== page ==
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STS-110 Post Mission Summary
International Space Station Assembly Flight 8A

STS-110, the 109th Shuttle mission, lifted-off from the Kennedy Space Center, Florida on April 4, 2002 at 2044 UTC (4:44 PM EDT). This was the twenty-fifth mission for the Shuttle Atlantis and the thirteenth assembly mission of the International Space Station (ISS). Mission Commander Michael Bloomfield and Pilot Stephen Frick lead the astronaut crew of Jerry Ross, Steven Smith, Ellen Ochoa, Lee Morin, and Rex Walheim. The crew attached the first of the large truss structures to the station and mounted a mobile transporter onto the truss for future use with the station's robot arm. After a successful 11 day mission Atlantis touched down at Kennedy Space Center at 1627 UTC (12:27 PM EDT).

Launch Weather: A large surface high pressure system pushed east into the Atlantic on L-1 Day. Stratocumulus covered most of the Atlantic east of Florida on the morning of the launch. The stratocumulus clouds were expected to diminish during the day. The pressure gradient over Florida was increasing on launch day due to an eastward moving low-pressure system over the Midwest. Surface winds were expected to increase by late morning and remain gusty through the launch count. The launch-day forecast had scattered low clouds, with a slight chance of a ceiling, and gusty southeast winds, near headwind and crosswind limits. A 10-degree change in the wind direction would take the winds out of limits, for either headwinds or crosswinds. The coverage of the stratocumulus diminished as expected during the launch count but areas of clouds continued to move towards to coast. Surface winds remained gusty out of the southeast, occasionally going out of limits. During the last few hours of the launch count satellite imagery confirmed that an area of broken low clouds moving towards the Shuttle Landing Facility would not impact an RTLS landing and the slight chance of a ceiling was removed from the forecast. Wind speeds diminished slightly and the forecast was amended to reflect that change.

Landing Weather: The landing day's weather over Florida was dominated by a nearly stationary Bermuda high pressure system. The sea-breeze winds and scattered showers of the previous days were not expected on landing day due to a weakening gradient and mid-level drying. This drying had been consistently advertised in the models over the previous days. Early morning winds at KSC were expected to be light and variable, becoming east to southeast by around noon for the early afternoon landing. Areas of scattered to broken clouds were expected to dot the mostly clear skies over the Atlantic east of Florida through the day. SMG forecast that scattered clouds would develop over the land around late morning with daytime heating. The only concern was the slight possibility that one of the small areas of broken clouds would effect the Cape around landing time. As the landing count progressed scattered low clouds moved in over KSC and the easterly winds developed. Scattered clouds began developing over the land by late morning and very little vertical development was observed in the clouds. An area of broken clouds east of KSC moving towards the Cape was being tracked by satellite imagery but it was determined prior to the de-orbit decision that these clouds would remain off-shore at landing time.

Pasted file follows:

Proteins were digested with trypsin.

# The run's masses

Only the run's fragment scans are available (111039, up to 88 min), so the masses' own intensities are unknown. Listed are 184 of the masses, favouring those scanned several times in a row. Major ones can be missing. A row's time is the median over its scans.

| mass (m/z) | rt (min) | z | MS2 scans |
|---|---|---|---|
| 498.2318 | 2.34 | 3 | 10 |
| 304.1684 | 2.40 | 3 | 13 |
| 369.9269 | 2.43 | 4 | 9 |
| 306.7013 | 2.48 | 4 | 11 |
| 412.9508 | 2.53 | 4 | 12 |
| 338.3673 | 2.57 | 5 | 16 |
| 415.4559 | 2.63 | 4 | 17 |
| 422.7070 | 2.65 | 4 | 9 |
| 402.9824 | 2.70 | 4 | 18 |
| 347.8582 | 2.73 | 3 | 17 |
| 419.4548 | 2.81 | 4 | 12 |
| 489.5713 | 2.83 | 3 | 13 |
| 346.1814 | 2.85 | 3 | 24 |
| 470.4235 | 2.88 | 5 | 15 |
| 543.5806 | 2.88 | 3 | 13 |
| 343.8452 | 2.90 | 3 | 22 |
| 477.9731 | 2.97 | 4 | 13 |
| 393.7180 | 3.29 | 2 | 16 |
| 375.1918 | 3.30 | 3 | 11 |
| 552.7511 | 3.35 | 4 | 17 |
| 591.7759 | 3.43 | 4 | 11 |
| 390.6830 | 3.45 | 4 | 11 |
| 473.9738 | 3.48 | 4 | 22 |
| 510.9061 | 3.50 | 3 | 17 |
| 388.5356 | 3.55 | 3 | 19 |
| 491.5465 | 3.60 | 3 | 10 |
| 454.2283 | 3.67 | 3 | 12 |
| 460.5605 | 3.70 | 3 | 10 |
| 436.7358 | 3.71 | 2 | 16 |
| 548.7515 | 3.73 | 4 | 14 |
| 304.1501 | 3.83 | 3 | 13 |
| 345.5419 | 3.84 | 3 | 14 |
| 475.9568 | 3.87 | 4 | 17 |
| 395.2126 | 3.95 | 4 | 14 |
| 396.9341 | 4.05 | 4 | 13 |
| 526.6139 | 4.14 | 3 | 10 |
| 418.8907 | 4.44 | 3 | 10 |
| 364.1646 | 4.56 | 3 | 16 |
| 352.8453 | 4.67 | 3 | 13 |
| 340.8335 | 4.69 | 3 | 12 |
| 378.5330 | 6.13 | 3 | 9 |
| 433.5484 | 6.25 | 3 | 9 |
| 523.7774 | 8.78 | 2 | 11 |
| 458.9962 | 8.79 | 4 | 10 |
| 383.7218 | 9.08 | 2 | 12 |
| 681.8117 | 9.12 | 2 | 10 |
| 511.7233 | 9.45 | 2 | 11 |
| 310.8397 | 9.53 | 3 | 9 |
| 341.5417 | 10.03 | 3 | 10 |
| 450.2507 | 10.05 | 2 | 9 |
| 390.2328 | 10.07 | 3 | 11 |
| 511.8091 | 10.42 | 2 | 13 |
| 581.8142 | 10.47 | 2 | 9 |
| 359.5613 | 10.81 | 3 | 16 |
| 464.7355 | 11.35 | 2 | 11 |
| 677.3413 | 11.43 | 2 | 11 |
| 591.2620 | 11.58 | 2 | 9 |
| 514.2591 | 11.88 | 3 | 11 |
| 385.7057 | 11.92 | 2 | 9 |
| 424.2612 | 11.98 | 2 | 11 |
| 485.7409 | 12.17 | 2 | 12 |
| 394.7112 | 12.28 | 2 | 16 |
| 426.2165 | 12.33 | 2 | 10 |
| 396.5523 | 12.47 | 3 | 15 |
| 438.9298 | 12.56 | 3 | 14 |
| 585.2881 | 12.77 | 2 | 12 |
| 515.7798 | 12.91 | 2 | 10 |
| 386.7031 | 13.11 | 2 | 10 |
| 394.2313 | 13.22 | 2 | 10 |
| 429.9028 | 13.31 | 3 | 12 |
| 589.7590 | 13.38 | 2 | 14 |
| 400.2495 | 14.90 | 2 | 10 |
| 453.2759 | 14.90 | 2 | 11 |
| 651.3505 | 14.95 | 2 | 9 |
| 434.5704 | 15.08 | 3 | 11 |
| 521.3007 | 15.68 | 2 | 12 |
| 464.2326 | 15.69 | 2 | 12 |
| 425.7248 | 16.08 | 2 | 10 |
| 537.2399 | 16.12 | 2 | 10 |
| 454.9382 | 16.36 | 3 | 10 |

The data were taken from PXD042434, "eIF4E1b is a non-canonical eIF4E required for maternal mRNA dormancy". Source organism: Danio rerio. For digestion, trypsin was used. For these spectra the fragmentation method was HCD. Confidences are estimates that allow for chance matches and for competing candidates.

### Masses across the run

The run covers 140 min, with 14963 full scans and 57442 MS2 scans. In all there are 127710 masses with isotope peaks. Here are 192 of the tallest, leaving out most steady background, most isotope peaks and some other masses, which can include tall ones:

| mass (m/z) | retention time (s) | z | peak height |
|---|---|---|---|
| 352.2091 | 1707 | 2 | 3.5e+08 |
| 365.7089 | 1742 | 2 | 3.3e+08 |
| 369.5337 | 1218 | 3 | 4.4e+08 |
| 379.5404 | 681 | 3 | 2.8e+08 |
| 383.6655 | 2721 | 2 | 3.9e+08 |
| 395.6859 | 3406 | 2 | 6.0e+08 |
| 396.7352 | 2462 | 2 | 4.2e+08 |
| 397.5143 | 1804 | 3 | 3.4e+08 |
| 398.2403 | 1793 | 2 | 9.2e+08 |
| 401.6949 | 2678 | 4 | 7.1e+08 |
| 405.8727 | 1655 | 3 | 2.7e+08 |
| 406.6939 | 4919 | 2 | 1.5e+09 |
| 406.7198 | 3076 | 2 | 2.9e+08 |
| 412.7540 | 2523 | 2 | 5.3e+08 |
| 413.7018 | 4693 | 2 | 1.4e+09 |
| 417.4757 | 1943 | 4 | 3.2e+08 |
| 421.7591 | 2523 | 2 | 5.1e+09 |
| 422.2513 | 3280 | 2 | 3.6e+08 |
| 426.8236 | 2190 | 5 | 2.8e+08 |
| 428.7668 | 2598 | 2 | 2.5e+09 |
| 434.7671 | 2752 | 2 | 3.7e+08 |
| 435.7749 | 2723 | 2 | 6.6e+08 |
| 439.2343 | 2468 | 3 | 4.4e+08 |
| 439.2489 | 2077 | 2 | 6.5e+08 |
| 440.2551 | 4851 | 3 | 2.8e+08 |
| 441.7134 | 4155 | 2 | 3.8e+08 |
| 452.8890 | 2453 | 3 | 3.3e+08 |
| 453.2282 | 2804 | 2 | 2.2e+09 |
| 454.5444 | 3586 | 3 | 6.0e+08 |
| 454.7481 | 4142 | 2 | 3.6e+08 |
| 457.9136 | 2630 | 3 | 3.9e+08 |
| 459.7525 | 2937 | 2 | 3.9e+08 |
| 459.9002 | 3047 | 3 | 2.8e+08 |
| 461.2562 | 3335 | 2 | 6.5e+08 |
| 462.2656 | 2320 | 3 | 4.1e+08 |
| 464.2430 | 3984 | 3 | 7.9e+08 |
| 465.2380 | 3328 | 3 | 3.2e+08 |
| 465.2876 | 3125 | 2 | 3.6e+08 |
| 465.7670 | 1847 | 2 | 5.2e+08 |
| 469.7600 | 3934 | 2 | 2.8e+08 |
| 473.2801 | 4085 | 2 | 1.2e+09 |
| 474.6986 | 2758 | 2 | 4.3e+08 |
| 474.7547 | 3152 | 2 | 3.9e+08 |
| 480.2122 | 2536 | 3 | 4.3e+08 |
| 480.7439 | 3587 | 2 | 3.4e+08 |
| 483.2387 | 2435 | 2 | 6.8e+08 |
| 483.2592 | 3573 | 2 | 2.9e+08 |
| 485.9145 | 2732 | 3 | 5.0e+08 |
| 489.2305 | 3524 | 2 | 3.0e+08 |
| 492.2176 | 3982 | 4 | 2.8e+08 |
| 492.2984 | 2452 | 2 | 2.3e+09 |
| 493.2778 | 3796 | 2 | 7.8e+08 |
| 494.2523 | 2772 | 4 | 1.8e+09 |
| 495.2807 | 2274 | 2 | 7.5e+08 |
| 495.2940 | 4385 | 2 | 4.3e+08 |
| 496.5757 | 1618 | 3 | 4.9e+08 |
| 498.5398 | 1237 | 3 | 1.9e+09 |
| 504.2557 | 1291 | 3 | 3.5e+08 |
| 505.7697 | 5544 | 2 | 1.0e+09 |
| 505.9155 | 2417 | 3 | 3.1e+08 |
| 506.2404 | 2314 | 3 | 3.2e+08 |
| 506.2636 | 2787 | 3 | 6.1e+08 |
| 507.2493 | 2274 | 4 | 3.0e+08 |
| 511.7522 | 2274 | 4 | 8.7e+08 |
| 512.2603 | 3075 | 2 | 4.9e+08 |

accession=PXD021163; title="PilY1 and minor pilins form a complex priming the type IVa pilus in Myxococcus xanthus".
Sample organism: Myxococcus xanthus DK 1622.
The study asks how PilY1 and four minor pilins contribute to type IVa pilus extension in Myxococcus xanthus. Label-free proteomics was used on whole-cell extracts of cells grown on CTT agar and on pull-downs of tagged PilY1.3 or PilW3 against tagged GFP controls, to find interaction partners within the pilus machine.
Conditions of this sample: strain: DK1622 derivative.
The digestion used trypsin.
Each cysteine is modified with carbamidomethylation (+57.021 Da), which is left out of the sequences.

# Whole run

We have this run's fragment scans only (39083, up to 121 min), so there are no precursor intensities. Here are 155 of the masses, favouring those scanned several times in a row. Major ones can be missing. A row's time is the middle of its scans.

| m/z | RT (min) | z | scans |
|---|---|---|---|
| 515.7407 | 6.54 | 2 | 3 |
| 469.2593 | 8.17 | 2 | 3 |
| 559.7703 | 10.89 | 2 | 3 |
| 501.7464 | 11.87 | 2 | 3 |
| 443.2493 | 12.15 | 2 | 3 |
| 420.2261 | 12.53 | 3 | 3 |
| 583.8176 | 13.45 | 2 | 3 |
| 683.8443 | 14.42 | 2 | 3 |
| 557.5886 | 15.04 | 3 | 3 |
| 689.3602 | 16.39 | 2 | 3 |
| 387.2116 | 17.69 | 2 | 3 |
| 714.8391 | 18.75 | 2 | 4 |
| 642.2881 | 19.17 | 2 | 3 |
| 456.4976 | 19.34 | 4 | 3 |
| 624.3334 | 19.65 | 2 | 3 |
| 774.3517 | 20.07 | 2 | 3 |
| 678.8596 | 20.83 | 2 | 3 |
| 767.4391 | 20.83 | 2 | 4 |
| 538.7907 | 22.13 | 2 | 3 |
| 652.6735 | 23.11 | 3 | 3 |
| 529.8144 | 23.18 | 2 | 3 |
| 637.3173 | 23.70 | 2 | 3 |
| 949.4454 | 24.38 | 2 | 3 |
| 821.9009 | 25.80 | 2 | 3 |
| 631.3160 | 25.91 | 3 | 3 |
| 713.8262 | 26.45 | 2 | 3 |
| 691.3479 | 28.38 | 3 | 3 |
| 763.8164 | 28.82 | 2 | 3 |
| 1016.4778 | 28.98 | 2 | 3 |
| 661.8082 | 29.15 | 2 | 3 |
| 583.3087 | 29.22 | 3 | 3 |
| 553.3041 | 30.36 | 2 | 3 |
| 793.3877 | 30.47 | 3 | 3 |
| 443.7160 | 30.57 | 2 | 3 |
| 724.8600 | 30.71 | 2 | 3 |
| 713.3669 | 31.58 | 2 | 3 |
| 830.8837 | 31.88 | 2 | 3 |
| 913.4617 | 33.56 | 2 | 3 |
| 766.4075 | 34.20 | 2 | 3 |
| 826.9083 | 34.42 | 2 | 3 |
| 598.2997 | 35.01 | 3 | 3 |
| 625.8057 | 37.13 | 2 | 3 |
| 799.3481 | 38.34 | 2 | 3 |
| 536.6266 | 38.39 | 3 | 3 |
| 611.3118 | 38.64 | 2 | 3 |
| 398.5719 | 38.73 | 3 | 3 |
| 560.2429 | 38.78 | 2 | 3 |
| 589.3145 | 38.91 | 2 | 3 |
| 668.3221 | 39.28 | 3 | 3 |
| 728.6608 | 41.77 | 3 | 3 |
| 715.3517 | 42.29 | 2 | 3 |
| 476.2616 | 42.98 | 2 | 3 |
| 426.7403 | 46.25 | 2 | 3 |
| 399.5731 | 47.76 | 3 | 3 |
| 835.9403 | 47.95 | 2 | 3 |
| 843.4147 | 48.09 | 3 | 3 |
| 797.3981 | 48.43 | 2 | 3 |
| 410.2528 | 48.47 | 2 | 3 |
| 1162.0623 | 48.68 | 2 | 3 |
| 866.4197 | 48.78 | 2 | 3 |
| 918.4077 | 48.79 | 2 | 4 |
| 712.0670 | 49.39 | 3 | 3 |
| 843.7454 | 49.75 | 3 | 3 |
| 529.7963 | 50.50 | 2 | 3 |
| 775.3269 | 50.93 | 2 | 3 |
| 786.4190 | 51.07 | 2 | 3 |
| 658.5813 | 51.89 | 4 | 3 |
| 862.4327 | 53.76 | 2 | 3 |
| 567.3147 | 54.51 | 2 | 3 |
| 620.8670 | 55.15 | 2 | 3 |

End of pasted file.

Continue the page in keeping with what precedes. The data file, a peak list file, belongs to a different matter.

SMG Lead Meteorologist was Karl Silverman working his 47th mission, 8th as Lead. Richard Lafosse was the Assistant Lead and Doris Rotzoll was the Lead Techniques Development Unit Meteorologist.

Submitted by:
Karl Silverman
STS-110 Lead Meteorologist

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Page last modified: 1 May 2003